In the early days when PSI4 was still primarily a C++ code, development was very cumbersome due to a lengthy build process. To expedite development, a plugin system was developed. This plugin machinery allows developers to access the classes defined in the innards of PSI4, with only the small plugin code requiring recompilation during development. The resulting lightweight code can be maintained and distributed independently of PSI4, making this a good strategy for development, especially in cases where tighter integration of the new code with existing PSI4 machinery is required than that afforded by the Numpy based strategy outlined in the Rapid initial development using Psi4NumPy section. For details about how to write these plugins, see the Creating New Plugins section.

Incorporating code into PSI4

For features to be incorporated fully into the PSI4 ecosystem, changes to the core routines are inevitable. However, the programmer should think very carefully about the most appropriate language for the task in hand. Let’s consider a new feature that downloads some data from an external source and then performs some kind of expensive matrix operation on those data. Because Python has a rich set of tools for obtaining data from external sources, writing this tool in the Python layer is a natural choice. If we know that the matrix will always be small enough to fit in memory, we can simply rely on the routines present in NumPy to do the heavy lifting and the code is easy to implement entirely in the Python layer. In the case where the matrix operation is non-standard and requires some specialized code to handle disk-based storage, the decision to write in Python is less clear cut. It is certainly possible to write these out-of-core routines using Numpy primitives, but there are a number of tools in PSI4 already to perform tasks like these that are required, e.g., for cluster. In this case, a good design would be to write a simple piece of code in the C++ layer that performs the matrix operation on a given input, using the I/O routines available in PSI4 and the parallelism afforded by OpenMP, and to make that code available to the front end as described in Exposing C++ code to Python. The Python layer could then be responsible for obtaining the input data and calling this C++ code to do the manipulations, allowing each language layer to handle the subset of the work that caters to their individual strengths.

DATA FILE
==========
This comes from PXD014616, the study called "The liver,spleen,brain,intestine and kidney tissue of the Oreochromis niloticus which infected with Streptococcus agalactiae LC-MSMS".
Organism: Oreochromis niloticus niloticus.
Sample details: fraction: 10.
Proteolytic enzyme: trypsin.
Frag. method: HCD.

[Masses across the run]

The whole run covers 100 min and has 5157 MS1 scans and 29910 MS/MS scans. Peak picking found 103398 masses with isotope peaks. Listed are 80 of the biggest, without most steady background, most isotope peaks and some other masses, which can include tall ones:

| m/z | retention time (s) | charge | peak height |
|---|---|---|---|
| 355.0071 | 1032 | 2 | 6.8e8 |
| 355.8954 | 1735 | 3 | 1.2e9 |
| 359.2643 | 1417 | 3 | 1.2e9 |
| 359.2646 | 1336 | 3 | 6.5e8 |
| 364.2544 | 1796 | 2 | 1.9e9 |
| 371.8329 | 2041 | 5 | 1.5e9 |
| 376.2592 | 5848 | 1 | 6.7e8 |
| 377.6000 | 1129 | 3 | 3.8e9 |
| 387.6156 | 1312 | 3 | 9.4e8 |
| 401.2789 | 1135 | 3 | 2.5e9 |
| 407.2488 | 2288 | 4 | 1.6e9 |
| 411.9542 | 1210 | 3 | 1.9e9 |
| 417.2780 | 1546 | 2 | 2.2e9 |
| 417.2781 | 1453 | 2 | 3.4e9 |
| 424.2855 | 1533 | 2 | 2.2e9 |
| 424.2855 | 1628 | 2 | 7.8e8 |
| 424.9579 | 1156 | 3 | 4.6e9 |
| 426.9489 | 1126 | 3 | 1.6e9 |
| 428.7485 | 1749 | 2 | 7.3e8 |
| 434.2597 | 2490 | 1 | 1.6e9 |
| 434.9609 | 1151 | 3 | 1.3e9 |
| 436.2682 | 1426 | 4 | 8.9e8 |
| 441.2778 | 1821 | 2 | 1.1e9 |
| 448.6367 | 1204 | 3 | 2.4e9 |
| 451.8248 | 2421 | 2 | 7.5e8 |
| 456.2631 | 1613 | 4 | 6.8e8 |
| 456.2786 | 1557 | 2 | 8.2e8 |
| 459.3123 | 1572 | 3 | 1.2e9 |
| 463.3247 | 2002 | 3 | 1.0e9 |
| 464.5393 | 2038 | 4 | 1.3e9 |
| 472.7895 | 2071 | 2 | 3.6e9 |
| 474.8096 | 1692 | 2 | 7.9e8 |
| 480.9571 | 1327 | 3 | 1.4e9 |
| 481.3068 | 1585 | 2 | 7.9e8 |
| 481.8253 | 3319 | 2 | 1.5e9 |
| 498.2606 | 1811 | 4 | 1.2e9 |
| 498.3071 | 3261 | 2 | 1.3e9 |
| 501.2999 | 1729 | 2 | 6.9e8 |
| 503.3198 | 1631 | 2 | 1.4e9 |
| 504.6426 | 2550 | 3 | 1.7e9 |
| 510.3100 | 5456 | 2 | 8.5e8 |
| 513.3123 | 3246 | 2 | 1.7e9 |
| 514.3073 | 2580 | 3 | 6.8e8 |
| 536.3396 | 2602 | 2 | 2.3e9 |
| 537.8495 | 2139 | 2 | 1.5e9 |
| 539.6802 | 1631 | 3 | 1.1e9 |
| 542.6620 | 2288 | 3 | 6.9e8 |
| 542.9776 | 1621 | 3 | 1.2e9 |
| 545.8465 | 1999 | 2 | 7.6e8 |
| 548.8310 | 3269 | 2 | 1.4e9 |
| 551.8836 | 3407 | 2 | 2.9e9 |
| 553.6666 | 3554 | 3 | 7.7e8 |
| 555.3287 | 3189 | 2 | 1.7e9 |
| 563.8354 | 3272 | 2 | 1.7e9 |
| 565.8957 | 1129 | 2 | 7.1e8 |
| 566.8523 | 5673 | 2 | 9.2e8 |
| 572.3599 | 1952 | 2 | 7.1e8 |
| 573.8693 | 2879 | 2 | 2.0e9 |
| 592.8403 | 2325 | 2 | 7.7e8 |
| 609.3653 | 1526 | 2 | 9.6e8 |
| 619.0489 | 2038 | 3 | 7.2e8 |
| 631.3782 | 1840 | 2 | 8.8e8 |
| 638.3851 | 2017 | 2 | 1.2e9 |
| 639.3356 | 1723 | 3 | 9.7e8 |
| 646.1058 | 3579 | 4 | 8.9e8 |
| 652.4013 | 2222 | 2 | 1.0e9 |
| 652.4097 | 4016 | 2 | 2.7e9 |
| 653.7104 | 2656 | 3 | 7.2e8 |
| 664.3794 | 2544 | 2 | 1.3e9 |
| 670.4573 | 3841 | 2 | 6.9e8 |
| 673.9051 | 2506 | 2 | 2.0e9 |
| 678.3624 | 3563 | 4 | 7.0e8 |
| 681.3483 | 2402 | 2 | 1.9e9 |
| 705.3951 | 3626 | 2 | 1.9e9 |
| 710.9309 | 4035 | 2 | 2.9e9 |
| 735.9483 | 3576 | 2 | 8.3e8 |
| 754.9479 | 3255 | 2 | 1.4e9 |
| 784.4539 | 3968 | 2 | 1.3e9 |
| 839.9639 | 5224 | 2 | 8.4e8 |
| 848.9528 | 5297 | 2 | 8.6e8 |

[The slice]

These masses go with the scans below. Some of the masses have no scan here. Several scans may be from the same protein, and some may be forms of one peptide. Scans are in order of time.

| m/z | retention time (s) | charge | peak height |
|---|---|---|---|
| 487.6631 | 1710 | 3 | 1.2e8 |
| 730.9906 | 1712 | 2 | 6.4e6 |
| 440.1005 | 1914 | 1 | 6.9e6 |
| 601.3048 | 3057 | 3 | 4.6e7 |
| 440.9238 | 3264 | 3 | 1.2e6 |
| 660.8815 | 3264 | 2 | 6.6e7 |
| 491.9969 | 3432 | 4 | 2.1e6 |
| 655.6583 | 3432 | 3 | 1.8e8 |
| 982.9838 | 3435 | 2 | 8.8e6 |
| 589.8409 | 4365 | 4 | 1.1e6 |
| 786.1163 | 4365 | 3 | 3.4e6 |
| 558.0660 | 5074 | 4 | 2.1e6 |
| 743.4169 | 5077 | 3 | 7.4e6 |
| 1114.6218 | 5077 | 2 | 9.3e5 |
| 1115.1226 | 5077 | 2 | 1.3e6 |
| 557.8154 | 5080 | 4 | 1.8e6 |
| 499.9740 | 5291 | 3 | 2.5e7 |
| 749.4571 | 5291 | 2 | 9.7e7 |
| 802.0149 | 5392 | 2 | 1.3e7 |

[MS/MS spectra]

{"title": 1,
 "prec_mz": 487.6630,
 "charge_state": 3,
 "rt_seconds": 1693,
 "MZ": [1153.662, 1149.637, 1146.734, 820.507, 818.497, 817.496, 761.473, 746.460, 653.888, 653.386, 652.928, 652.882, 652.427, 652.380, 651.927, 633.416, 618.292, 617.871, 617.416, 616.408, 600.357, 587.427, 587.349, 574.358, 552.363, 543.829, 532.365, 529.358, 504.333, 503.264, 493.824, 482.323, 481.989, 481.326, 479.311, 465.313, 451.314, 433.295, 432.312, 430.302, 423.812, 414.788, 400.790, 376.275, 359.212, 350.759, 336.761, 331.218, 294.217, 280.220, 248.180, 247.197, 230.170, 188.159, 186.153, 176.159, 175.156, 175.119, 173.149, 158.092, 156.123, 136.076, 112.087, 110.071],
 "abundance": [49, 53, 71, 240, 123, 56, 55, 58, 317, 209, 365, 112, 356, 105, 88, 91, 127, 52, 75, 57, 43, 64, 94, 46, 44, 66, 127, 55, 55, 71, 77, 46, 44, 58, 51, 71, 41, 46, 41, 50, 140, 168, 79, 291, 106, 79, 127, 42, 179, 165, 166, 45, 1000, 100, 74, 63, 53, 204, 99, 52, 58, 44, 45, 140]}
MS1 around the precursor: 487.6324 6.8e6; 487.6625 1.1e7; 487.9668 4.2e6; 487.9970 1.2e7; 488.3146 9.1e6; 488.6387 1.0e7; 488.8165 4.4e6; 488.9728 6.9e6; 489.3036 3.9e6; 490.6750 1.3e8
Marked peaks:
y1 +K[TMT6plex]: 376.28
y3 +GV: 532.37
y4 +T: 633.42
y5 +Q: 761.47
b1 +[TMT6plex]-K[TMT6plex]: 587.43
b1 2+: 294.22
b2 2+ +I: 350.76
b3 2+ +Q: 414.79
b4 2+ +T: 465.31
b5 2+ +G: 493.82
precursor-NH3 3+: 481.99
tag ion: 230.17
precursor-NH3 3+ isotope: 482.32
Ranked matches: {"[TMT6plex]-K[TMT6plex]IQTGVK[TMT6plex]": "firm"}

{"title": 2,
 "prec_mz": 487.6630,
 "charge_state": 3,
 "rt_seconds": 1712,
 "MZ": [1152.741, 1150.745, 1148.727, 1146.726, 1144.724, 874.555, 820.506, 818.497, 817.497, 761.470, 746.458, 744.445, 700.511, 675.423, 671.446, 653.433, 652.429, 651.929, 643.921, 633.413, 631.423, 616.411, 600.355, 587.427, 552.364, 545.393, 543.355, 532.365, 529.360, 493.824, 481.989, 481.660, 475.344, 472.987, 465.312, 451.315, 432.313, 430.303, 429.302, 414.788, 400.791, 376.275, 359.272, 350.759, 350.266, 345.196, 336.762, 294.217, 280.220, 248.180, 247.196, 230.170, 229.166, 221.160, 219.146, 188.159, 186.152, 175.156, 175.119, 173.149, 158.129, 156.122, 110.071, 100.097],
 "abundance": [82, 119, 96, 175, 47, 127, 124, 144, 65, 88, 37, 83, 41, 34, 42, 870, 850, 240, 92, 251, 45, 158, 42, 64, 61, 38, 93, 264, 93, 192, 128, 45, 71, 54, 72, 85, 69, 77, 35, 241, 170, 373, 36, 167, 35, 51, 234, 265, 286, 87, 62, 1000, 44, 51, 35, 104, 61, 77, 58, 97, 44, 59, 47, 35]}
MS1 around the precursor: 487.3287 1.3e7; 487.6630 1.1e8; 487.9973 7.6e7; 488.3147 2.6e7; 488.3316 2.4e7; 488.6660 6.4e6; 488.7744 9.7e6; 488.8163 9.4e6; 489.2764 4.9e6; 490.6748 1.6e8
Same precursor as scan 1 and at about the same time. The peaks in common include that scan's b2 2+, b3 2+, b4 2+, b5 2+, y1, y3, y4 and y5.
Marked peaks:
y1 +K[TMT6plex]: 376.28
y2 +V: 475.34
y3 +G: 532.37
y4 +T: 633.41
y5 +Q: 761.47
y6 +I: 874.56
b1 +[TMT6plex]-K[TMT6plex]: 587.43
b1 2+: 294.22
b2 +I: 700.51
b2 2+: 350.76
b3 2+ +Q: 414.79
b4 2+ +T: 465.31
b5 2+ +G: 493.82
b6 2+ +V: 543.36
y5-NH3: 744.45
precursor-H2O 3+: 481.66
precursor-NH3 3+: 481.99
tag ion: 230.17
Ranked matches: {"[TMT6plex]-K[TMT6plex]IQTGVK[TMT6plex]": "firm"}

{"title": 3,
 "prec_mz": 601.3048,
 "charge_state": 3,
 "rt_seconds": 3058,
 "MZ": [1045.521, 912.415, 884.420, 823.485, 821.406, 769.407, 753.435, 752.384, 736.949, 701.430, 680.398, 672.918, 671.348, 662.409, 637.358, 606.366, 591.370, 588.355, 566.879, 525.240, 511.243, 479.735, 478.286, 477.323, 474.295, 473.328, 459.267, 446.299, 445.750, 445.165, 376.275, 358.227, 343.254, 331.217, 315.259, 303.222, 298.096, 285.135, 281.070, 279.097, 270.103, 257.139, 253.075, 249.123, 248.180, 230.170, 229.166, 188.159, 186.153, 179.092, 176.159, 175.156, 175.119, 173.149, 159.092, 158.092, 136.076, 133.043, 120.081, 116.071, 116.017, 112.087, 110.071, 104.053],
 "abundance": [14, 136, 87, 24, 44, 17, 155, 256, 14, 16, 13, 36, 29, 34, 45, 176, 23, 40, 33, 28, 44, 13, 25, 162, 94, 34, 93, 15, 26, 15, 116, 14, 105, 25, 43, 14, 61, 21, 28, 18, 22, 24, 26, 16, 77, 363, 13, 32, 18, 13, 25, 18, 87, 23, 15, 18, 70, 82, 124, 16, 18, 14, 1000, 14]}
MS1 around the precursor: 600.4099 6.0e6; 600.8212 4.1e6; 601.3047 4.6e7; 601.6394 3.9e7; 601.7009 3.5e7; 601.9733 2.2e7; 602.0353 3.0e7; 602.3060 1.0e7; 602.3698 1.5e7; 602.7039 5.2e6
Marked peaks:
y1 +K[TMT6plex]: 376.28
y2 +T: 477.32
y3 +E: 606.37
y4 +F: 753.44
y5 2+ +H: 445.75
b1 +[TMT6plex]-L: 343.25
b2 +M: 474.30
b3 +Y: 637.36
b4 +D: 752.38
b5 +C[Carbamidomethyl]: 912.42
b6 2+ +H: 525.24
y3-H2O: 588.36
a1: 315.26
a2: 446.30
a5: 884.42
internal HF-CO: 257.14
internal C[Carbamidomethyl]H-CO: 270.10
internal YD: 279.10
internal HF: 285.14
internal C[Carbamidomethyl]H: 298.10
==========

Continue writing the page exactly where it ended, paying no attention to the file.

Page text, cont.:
A number of concrete examples of this workflow exist in the code already. For finite difference computations of energy derivatives, the logic to determine the type of stencil and which displacements are needed is not going to be rate limiting for any reasonable quantum mechanical energy function. Therefore, doing that work in the Python layer is a good idea, as it allows the many Python tools for farming out embarrassingly parallel workloads to be used, while the C++ layer can be used to implement the energy function to be differentiated.

In SCF, we have a number of sources of external embedding potentials that could enter the calculation. Allowing Python to handle only the details of driving the SCF iterations, such as external potentials and convergence acceleration methods, but deferring to C++ to do the heavy lifting for building and diagonalizing the Fock matrix also takes advantage of the two languages’ strengths and improves maintainability of the code.